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in connexion with natural descendants. Still, in almost every case in which the term is used through the scrip, ture, it is used in the literal sense, as meaning appropriately natural descendants from Abraham, When it is used as extending to both, they are primarily intended. The reader will see this confirmed as we proceed. I say they are intended, as natural descendants, in the literal sense ; a sense by which they are entirely distinguished from Gentile believers.

It is evident, that, by the seed, in the covenant of circumcision, must be meant, primarily, and in the lito eral sense, natural descendants from Abraham, as such or believers generally, must be meant, without any resa pect to a descent from him. Let it here be carefully noticed, that if a natural seed are primarily intended, they may be a seed in character also. The cove: nant may be actually established with them. Whereas if a spiritual seed simply is intended, without any spés cial respect to a descent from Abraham, then; though the covenant may be established with them, it may bé, that not one descendant from Abraham shall be found among them. I mean for ought that can be learned from the covenant. .

Now, that a seed literally; or according to the flesh must be primarily intended, and intended under that description, will, I apprehend, be evident from the fol: lowing considerations.

1. It is a good and an established rule of interpretation, that the primitive, literal meaning of a term should always be taken, unless the subject treated of be such as to make it necessary to take it figuratively. * Without the use of this rule, words will be always indéter. minate. If the figurative sense be designed, the sub ject itself must clearly determine that it is so. But surely, in this case, there is nothing in the subject which makes it necessary to take the term seed in the mere figurative sense. There is in fact every thing

*"The literal sense is always to be preferred to the figuratiye, unless there appears plain and good reasons to the contrary."

Hemmenway on Baptism.

against it. To apply the figurative sense will make ali these covenant transactions, not only ambiguous, but wholly inexplicable. It will be impossible to find the objects in whom several of these promises were fulfilled. We are at the outset then, presented with a very strong presụmption, that by the term seed are meant, pri. marily, natural decendants from Abraham's body,

2. It is evident Abraham himself could receive no other idea from the term, as it was used, in the several covenant transactions, which took place between God, and him. His separation had a family design. Sev. eral of the promises made to him were such as to oblige him to apply them to his natural descendants. The promise, “I will make of thee a great nation, and kings shall come out of thee, must have had respect to a natural posterity. The promise that his seed should be as the stars in heaven for multitude, was equivalent with the promise just mentioned, and pri. marily to be taken in the same sense. The promise that his seed should possess the land of Canaan, could apply to natural descendants only. To them, and to them omly, has the promise been fulfilled. But if the term seed, in these promises, be certainly to be taken primarily, in its literal meaning; beyond a question, it is so to be taken in the whole of the covenant. The meaning of the term cannot be supposed to be changed when the subject is not. The following prom. ise was superadded to that which immediately re. spected the seed. “And in thee shall all families of the earth be blessed.” Here the diffusion of spiritual blessings beyond the limits of Abraham's naturaly posterity is in view. But the objects of these blessings are not intended primarily by the seed. This is undeniable. For it was in Abraham that all these families of the earth were to be blessed. They are only spoken of. He is the immediate covenantee. But how were they to be blessed in Abraham? Not in him personally only, but especially in his seed. He is identified with his seed." This Paul, in his Epistle to the Galatians clearly illustrates. 3 Chapter 15. verse. “That the bles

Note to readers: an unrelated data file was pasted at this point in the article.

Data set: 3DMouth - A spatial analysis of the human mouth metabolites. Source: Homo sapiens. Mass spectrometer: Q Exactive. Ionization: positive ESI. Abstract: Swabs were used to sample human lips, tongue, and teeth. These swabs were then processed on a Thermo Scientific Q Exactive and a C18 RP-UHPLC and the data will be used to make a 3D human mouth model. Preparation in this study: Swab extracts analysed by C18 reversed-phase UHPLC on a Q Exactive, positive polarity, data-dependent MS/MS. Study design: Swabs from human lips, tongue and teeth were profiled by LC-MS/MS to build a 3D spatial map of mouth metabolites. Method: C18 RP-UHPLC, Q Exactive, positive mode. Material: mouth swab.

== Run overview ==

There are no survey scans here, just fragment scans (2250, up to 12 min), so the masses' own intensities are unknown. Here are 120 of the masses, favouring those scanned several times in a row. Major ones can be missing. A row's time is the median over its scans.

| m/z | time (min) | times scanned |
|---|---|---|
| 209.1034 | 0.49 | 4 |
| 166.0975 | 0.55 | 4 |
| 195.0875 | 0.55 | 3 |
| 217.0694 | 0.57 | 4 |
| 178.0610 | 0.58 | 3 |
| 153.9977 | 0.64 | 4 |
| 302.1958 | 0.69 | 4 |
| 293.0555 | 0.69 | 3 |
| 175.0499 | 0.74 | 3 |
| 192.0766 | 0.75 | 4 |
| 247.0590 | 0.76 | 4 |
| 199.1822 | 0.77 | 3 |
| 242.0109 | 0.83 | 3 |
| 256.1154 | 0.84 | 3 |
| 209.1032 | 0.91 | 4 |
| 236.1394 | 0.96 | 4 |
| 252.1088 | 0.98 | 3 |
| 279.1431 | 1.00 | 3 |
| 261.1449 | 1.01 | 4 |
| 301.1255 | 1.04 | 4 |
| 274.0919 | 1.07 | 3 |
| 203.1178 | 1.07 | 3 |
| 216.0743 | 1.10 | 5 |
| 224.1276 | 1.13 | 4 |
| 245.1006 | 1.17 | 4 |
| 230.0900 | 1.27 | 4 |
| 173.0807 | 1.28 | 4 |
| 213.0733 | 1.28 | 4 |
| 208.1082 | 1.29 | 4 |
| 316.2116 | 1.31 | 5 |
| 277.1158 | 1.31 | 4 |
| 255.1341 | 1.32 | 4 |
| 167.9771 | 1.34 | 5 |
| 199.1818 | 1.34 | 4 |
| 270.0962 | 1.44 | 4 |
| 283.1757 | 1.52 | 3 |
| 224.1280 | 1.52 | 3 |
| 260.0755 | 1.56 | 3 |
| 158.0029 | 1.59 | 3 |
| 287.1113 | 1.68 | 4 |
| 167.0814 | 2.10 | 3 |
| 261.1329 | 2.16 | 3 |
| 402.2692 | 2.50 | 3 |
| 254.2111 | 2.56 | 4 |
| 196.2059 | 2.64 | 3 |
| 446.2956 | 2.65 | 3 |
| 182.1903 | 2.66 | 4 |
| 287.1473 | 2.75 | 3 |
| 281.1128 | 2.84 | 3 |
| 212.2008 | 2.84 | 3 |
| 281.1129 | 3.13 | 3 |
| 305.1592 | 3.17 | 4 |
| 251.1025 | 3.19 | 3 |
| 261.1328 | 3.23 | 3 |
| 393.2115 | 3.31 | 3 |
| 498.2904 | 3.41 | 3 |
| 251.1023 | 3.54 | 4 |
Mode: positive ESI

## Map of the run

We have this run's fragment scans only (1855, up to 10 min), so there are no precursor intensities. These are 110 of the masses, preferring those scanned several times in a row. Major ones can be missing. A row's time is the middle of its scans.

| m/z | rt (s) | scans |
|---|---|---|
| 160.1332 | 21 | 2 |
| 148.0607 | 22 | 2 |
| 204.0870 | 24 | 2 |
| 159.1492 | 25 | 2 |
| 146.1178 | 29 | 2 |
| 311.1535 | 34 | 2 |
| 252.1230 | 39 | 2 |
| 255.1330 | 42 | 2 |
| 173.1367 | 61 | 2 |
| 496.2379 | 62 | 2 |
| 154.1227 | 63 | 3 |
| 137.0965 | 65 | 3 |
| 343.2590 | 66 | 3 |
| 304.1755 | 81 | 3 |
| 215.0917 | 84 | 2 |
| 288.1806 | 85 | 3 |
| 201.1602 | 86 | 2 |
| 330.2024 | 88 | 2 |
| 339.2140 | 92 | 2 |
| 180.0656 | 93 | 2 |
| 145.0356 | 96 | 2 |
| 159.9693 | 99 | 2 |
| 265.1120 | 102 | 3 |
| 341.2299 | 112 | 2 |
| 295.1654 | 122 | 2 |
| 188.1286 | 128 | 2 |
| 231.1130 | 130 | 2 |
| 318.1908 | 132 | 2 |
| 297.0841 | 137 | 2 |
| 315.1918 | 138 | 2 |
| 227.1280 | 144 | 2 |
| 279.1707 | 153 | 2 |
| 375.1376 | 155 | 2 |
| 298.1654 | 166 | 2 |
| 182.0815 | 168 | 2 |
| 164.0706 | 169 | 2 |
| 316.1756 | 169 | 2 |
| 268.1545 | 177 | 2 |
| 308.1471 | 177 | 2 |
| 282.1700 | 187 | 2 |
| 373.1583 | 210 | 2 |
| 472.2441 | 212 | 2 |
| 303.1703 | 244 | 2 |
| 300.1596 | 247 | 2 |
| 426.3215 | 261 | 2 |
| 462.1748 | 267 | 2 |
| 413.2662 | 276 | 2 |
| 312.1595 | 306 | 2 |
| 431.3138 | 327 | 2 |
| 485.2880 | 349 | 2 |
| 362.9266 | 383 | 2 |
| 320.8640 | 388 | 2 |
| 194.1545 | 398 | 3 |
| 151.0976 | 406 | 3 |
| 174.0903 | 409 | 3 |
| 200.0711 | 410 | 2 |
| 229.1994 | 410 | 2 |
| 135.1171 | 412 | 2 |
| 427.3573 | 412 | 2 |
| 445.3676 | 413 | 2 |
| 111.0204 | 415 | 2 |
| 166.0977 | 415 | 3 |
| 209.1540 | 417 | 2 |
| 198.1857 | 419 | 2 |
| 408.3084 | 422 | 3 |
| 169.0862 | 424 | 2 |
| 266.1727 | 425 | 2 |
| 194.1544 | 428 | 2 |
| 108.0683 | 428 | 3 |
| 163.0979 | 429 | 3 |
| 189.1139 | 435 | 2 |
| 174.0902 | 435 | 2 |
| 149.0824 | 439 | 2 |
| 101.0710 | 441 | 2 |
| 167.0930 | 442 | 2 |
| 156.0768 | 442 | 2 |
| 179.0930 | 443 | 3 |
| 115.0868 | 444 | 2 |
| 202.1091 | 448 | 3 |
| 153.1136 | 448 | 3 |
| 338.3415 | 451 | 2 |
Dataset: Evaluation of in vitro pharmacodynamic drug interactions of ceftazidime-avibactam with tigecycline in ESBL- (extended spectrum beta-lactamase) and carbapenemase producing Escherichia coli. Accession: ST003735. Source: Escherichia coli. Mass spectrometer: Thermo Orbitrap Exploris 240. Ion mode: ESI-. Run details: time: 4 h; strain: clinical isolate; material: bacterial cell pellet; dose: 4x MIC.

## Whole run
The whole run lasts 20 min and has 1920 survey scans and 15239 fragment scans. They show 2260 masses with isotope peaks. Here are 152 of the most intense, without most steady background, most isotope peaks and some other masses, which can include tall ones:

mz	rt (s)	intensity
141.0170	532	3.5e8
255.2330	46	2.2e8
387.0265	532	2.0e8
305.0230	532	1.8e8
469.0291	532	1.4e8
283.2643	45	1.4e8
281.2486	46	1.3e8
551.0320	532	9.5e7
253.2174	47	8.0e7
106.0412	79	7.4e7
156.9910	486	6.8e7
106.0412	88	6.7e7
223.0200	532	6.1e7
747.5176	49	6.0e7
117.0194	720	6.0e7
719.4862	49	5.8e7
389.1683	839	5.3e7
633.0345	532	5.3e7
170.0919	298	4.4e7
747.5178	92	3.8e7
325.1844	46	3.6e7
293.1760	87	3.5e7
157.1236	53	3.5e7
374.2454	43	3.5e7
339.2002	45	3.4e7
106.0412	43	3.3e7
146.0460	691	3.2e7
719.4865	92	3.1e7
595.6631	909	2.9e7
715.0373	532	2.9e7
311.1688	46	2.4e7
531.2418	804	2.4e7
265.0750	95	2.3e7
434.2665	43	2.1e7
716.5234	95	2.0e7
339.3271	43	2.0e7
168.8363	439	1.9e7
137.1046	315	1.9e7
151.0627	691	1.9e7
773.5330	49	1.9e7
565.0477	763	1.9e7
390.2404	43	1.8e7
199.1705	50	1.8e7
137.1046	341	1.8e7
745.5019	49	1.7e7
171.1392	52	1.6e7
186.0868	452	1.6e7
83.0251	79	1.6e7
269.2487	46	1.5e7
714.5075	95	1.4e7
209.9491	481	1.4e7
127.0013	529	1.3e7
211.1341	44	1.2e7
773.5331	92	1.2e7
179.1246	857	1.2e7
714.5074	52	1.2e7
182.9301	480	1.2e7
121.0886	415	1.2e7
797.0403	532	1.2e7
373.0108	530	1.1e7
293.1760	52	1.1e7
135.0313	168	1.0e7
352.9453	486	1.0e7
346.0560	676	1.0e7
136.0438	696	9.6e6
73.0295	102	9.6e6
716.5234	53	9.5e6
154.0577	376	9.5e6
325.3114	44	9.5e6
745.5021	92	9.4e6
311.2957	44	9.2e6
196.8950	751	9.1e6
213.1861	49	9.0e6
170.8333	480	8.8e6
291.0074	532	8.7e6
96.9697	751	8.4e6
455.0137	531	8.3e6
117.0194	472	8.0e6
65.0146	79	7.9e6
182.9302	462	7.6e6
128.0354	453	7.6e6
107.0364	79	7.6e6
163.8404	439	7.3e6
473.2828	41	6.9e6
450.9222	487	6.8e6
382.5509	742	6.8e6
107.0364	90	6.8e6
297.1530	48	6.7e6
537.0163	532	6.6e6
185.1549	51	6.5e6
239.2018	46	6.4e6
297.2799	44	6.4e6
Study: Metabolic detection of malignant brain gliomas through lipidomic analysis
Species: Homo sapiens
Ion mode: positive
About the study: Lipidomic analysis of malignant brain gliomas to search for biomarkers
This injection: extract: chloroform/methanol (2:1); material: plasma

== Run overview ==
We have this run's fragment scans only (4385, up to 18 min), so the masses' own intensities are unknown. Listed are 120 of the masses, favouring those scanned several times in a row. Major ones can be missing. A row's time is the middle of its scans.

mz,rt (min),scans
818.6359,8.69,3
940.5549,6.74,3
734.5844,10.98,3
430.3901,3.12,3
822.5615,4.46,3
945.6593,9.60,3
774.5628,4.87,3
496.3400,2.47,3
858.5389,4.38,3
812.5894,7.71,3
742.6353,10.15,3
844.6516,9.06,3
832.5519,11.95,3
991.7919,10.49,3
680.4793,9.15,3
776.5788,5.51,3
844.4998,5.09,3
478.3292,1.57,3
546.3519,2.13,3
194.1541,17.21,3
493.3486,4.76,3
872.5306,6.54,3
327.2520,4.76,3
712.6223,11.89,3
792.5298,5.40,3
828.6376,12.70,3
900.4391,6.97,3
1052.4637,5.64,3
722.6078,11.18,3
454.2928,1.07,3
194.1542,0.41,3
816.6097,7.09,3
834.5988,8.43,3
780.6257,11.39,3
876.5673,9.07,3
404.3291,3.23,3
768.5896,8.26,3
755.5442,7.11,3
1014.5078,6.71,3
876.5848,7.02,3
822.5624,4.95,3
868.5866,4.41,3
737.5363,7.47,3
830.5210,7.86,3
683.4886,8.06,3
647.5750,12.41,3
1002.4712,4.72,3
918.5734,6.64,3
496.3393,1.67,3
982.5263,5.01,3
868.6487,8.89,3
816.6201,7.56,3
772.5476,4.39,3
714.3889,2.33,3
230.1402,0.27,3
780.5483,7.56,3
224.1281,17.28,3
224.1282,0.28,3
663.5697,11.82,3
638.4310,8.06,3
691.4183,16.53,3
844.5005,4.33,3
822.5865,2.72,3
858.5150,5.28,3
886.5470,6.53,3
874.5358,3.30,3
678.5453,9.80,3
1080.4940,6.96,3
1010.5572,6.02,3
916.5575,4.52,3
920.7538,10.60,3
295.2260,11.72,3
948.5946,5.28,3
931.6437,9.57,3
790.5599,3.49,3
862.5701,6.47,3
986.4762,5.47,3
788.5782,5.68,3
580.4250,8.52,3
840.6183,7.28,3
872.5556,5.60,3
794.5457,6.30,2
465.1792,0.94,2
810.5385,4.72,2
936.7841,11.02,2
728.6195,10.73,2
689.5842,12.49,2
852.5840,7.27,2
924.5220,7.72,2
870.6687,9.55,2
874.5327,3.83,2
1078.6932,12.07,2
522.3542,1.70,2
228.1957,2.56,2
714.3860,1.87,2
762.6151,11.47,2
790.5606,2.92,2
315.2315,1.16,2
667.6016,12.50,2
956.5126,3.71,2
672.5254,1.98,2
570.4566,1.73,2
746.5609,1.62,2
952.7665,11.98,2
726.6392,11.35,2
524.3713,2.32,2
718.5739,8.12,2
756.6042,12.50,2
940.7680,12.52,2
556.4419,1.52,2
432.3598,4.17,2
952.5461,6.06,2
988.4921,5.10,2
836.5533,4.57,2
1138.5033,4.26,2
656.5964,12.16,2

harily, in taken in the not be suppe following ely re

sing of Abraham might come on the Gentiles througti Jesus Christ, that we might receive the promise of the spirit through faith.” Jesus Christ was the seed natural. ly. He was a lineal descendant from Abraham. “Of whom, as concerning the flesh, Christ came,” Romans ix. 5. He was éminently the seed. For the apostle adds. “Now to Abraham, and his seed were the promises made. He saith not, and to seeds as of many, but as of one, and to thy seed, which is Christ."* Christ certainly was not of the spiritual seed, i. e, of the seed in the mere figurative sense. He was not one of those whom God's gracious covenant contemplated to save from their sins. He was the seed, merely as a natural descendant from Abraham. “He took on him the seed of Abraham.” Heb. ï. 16, the seed of the woman, of the Virgin Mary, that seed, which was to bruise the serpent's head ; and in whom all the promises of God are yea, and in him amen. Then by the term seed is undeniably meant a natural offspring. This thought, that Christ is the seed, not as one of the saved ; but as lineally descended, the reader is requested to keep in remembrance. For it will go far towards elucidating several other parts of our subject.t . .

3. The use of the term generations in the covenant, constrains us to understand the term seed, as applica. ble to natural descendants from Abraham as such. “ And thy seed after thee in their generations for an